Duke’s secondary should combine with the line to give the Blue Devils one of their better defenses in recent memory. The Blue Devils lose departed senior Kenneth Stanford and transfer Daniel Charbonnet at cornerback, but return second-team All-ACC player John Talley, who is one of the nation’s top shutdown corners. Junior Deonto McCormick, whose late-game interception helped beat Clemson last season, starts alongside him, while sophomore Chris Davis is one of the ACC’s most promising young safeties and return men.
If the Blue Devils harbor hopes of a winning record, the defense will have to be stout as the offense is riddled with question marks.
The three certainties in the offense come at quarterback, running back, and tight end. Redshirt junior Mike Schneider enters 2005 with a firm grip on the starting quarterback job, something he did not have last season. Roof has praised the mental maturity of Schneider, who enters the season with 18 starts under his belt.
“There is no substitute for experience, and Mike is battle-tested in this league,” Roof said.
At tailback, senior Cedric Dargan hopes to rebound from an injury-plagued 2004 campaign, when various injuries held the Jacksonville, N.C. native to only 462 yards. His absence, however, allowed for the emergence of sophomores Ronnie Drummer and Justin Boyle. Both Drummer, a shifty back with lightning-quick speed, and Boyle, a 225-pound bruiser back, logged over 4.5 yards per carry last season.
Andy Roland, one of the ACC’s best blocking tight ends, and Ben Patrick form one of the best tight end duos in the ACC, possibly the nation. The 6-foot-4, 270-pound Patrick led Duke in receptions last season and will play H-back, a hybrid tight end/fullback position, in order to allow both he and Roland onto the field at the same time.
The Duke offense appears shaky outside those positions, however. An already young wide receiving corps got even younger with the transfers of Corey Thompson and Chancellor Young, both of whom were expected to contribute significant playing time this season. The inexperience at the wide receiver position could force Schneider to focus the passing game on Patrick and Roland.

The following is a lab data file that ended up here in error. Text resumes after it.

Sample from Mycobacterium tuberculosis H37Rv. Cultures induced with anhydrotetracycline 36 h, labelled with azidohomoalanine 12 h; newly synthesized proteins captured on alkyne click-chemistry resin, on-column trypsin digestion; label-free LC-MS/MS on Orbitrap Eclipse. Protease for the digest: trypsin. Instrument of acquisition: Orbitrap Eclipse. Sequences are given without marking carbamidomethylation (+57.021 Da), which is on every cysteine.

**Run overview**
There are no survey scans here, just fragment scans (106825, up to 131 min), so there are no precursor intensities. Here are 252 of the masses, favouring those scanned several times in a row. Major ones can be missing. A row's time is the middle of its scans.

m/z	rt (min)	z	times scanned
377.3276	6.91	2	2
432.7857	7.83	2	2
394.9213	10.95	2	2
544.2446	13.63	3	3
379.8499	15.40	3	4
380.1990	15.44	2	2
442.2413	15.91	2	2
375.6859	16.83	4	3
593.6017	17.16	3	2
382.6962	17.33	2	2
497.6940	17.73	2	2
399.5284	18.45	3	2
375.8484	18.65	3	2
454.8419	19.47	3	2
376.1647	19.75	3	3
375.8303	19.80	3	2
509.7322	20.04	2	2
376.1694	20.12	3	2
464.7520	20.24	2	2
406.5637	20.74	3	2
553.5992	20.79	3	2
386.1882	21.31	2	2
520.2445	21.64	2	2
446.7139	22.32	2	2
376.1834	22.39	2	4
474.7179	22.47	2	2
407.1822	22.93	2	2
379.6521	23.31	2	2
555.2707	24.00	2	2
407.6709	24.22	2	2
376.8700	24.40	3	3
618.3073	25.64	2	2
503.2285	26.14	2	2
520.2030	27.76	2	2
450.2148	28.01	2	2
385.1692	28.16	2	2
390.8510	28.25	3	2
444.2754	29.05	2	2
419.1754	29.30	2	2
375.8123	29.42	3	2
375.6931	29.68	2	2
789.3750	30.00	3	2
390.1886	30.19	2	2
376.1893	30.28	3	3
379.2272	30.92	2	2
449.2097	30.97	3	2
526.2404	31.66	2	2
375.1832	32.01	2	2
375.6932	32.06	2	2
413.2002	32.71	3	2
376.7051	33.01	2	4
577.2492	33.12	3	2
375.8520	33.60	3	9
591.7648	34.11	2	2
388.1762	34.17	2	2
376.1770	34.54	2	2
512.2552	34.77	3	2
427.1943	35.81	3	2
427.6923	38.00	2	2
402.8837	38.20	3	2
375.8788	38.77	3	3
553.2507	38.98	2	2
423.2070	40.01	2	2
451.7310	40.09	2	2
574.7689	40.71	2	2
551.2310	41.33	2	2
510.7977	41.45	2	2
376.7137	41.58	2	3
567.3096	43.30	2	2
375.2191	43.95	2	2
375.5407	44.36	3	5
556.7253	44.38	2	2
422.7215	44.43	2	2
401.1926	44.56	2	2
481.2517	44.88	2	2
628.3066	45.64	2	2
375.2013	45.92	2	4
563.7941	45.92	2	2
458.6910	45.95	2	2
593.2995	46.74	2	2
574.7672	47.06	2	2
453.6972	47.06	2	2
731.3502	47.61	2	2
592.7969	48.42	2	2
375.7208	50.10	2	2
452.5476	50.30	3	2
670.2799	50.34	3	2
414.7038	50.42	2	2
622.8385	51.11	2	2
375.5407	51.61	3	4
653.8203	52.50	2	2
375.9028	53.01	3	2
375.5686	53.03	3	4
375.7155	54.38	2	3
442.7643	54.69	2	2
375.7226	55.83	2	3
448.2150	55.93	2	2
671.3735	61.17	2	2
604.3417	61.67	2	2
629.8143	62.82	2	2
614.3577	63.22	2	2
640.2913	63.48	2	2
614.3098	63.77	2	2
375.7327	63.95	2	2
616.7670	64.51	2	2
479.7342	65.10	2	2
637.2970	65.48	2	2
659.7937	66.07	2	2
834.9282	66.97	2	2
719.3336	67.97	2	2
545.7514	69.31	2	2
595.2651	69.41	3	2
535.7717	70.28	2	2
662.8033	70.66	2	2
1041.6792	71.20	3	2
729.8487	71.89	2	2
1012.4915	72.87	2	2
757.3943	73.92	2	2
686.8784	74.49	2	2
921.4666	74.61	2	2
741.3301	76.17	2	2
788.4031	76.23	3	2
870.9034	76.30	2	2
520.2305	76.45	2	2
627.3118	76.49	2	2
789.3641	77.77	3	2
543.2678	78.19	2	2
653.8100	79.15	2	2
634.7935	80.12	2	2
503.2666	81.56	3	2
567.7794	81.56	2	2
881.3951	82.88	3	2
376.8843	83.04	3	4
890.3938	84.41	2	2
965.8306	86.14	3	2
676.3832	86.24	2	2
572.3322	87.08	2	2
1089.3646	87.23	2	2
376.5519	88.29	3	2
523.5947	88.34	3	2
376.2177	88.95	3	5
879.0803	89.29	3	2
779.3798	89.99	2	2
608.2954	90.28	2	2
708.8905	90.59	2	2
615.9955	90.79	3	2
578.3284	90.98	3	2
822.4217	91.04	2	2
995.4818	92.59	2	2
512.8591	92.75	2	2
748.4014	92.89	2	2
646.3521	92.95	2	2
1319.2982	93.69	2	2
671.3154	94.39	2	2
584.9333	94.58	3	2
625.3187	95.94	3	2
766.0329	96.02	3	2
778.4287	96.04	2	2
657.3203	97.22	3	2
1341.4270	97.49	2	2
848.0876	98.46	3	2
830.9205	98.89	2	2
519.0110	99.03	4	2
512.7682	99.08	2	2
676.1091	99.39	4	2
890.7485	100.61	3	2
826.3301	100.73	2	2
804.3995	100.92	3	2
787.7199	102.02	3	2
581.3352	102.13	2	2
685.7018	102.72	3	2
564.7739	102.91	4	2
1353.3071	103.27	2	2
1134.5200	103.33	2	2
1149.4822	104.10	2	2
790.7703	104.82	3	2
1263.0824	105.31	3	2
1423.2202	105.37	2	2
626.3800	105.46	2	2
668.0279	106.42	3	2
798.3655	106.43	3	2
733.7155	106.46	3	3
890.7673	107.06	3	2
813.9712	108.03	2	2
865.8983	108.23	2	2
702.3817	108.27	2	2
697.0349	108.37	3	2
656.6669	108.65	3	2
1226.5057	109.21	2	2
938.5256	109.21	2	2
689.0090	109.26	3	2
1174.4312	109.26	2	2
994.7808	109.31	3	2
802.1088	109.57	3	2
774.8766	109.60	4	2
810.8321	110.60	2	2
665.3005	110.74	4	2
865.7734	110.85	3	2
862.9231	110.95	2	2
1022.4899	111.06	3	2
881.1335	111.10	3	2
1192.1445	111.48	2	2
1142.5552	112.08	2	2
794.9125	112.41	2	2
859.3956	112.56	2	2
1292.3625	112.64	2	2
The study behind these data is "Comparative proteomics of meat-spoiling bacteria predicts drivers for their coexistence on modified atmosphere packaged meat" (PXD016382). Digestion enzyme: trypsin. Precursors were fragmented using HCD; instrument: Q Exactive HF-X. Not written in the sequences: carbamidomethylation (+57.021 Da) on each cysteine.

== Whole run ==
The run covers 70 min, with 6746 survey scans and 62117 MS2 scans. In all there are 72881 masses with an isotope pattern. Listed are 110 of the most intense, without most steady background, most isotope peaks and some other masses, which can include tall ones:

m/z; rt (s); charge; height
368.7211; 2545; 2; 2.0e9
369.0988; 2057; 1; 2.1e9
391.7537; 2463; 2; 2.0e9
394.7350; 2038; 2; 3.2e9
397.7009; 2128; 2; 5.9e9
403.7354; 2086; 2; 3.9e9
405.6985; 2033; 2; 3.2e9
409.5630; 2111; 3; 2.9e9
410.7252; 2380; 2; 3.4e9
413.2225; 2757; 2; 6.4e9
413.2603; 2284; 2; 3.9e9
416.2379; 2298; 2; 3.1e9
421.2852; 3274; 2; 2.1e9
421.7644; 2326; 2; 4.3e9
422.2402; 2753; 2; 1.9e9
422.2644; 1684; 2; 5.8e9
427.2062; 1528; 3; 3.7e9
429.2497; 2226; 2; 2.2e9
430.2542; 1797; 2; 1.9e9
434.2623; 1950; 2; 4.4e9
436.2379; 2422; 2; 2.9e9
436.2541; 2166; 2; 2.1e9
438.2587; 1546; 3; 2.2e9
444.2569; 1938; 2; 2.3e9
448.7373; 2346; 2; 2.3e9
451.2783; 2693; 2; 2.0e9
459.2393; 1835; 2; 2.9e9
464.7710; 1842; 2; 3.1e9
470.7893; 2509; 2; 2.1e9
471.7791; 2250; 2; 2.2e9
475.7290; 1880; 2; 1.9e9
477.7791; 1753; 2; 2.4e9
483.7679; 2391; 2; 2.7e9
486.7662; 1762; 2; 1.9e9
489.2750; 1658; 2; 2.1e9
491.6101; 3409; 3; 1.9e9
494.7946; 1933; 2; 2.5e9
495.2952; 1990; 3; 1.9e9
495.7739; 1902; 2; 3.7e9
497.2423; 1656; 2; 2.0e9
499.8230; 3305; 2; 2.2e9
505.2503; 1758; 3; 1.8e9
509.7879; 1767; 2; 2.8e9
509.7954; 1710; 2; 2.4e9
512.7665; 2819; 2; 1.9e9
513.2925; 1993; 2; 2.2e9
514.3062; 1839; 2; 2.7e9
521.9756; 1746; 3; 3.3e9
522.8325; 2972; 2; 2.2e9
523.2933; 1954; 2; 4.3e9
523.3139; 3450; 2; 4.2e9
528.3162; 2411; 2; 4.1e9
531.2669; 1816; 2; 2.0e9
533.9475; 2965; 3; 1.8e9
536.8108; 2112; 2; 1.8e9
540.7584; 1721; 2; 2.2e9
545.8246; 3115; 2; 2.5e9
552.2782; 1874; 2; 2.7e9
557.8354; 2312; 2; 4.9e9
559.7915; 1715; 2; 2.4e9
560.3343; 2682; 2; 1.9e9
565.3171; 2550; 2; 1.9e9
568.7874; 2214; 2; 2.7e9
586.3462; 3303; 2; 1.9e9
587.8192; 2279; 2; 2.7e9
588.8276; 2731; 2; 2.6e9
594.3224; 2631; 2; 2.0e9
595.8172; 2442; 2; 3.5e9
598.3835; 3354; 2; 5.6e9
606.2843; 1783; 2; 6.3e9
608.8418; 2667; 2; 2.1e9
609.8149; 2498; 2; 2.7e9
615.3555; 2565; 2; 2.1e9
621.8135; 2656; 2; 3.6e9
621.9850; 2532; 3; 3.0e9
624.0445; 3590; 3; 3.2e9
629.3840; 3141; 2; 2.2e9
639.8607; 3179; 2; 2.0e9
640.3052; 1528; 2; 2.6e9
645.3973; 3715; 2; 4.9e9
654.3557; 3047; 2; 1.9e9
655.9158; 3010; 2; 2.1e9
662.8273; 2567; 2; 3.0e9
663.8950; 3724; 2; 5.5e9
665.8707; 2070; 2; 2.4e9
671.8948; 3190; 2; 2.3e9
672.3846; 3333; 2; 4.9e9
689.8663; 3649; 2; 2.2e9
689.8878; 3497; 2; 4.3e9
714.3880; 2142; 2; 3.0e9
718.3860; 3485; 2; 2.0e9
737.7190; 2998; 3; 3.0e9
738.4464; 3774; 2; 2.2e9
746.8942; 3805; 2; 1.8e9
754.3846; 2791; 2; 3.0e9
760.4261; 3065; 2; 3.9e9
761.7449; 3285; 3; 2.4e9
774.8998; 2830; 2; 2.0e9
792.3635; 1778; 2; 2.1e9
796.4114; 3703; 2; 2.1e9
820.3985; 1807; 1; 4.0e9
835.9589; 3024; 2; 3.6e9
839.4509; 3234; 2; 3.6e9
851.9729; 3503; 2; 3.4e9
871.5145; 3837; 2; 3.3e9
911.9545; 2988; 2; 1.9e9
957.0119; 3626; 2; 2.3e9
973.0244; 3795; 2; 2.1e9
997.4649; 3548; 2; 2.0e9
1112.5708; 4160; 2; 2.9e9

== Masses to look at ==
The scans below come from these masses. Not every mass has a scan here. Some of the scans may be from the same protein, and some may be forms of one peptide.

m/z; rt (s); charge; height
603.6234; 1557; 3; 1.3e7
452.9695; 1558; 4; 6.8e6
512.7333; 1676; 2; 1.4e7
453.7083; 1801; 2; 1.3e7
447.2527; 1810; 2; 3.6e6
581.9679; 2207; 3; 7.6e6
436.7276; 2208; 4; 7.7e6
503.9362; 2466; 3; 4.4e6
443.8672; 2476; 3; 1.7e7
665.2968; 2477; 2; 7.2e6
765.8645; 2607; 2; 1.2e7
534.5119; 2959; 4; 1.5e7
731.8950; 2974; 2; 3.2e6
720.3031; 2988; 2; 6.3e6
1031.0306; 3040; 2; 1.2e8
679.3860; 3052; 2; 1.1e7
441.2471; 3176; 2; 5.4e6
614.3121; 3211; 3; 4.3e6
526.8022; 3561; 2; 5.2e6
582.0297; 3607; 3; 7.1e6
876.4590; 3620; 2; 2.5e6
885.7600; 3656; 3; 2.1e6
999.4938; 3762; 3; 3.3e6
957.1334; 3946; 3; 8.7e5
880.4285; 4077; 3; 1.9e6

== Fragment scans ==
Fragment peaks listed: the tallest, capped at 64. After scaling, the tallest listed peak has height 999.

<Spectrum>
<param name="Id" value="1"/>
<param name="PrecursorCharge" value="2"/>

“We’re obviously going to go to our strengths, and I would say that Ben [Patrick] and Andy [Roland] are two of the best tight ends there are,” Schneider said.
And along the offensive line, the team’s depth situation became so dire they were forced to move senior defensive tackle Demetrius Warrick to offensive tackle.
“I’m definitely not satisfied,” Roof said of his offensive line play. “We have definitely made strides, but I’m not satisfied.”
The offense’s job became even more difficult with the hiring of offensive coordinator Bill O’Brien, who is instituting Duke’s third offense in as many years. Yet Roof, who has stayed mum on the new scheme, is just as anxious as Duke football fans to see it executed on game day.
“There are probably about 118 other Division I coaches today talking about how excited they are about the season and how much improvement they’ve made and all that kind of stuff,” Roof said. “But you know, you feel good about it but at the same time you want to see it. The proof is still in the pudding, and you’ve got to perform on game day.”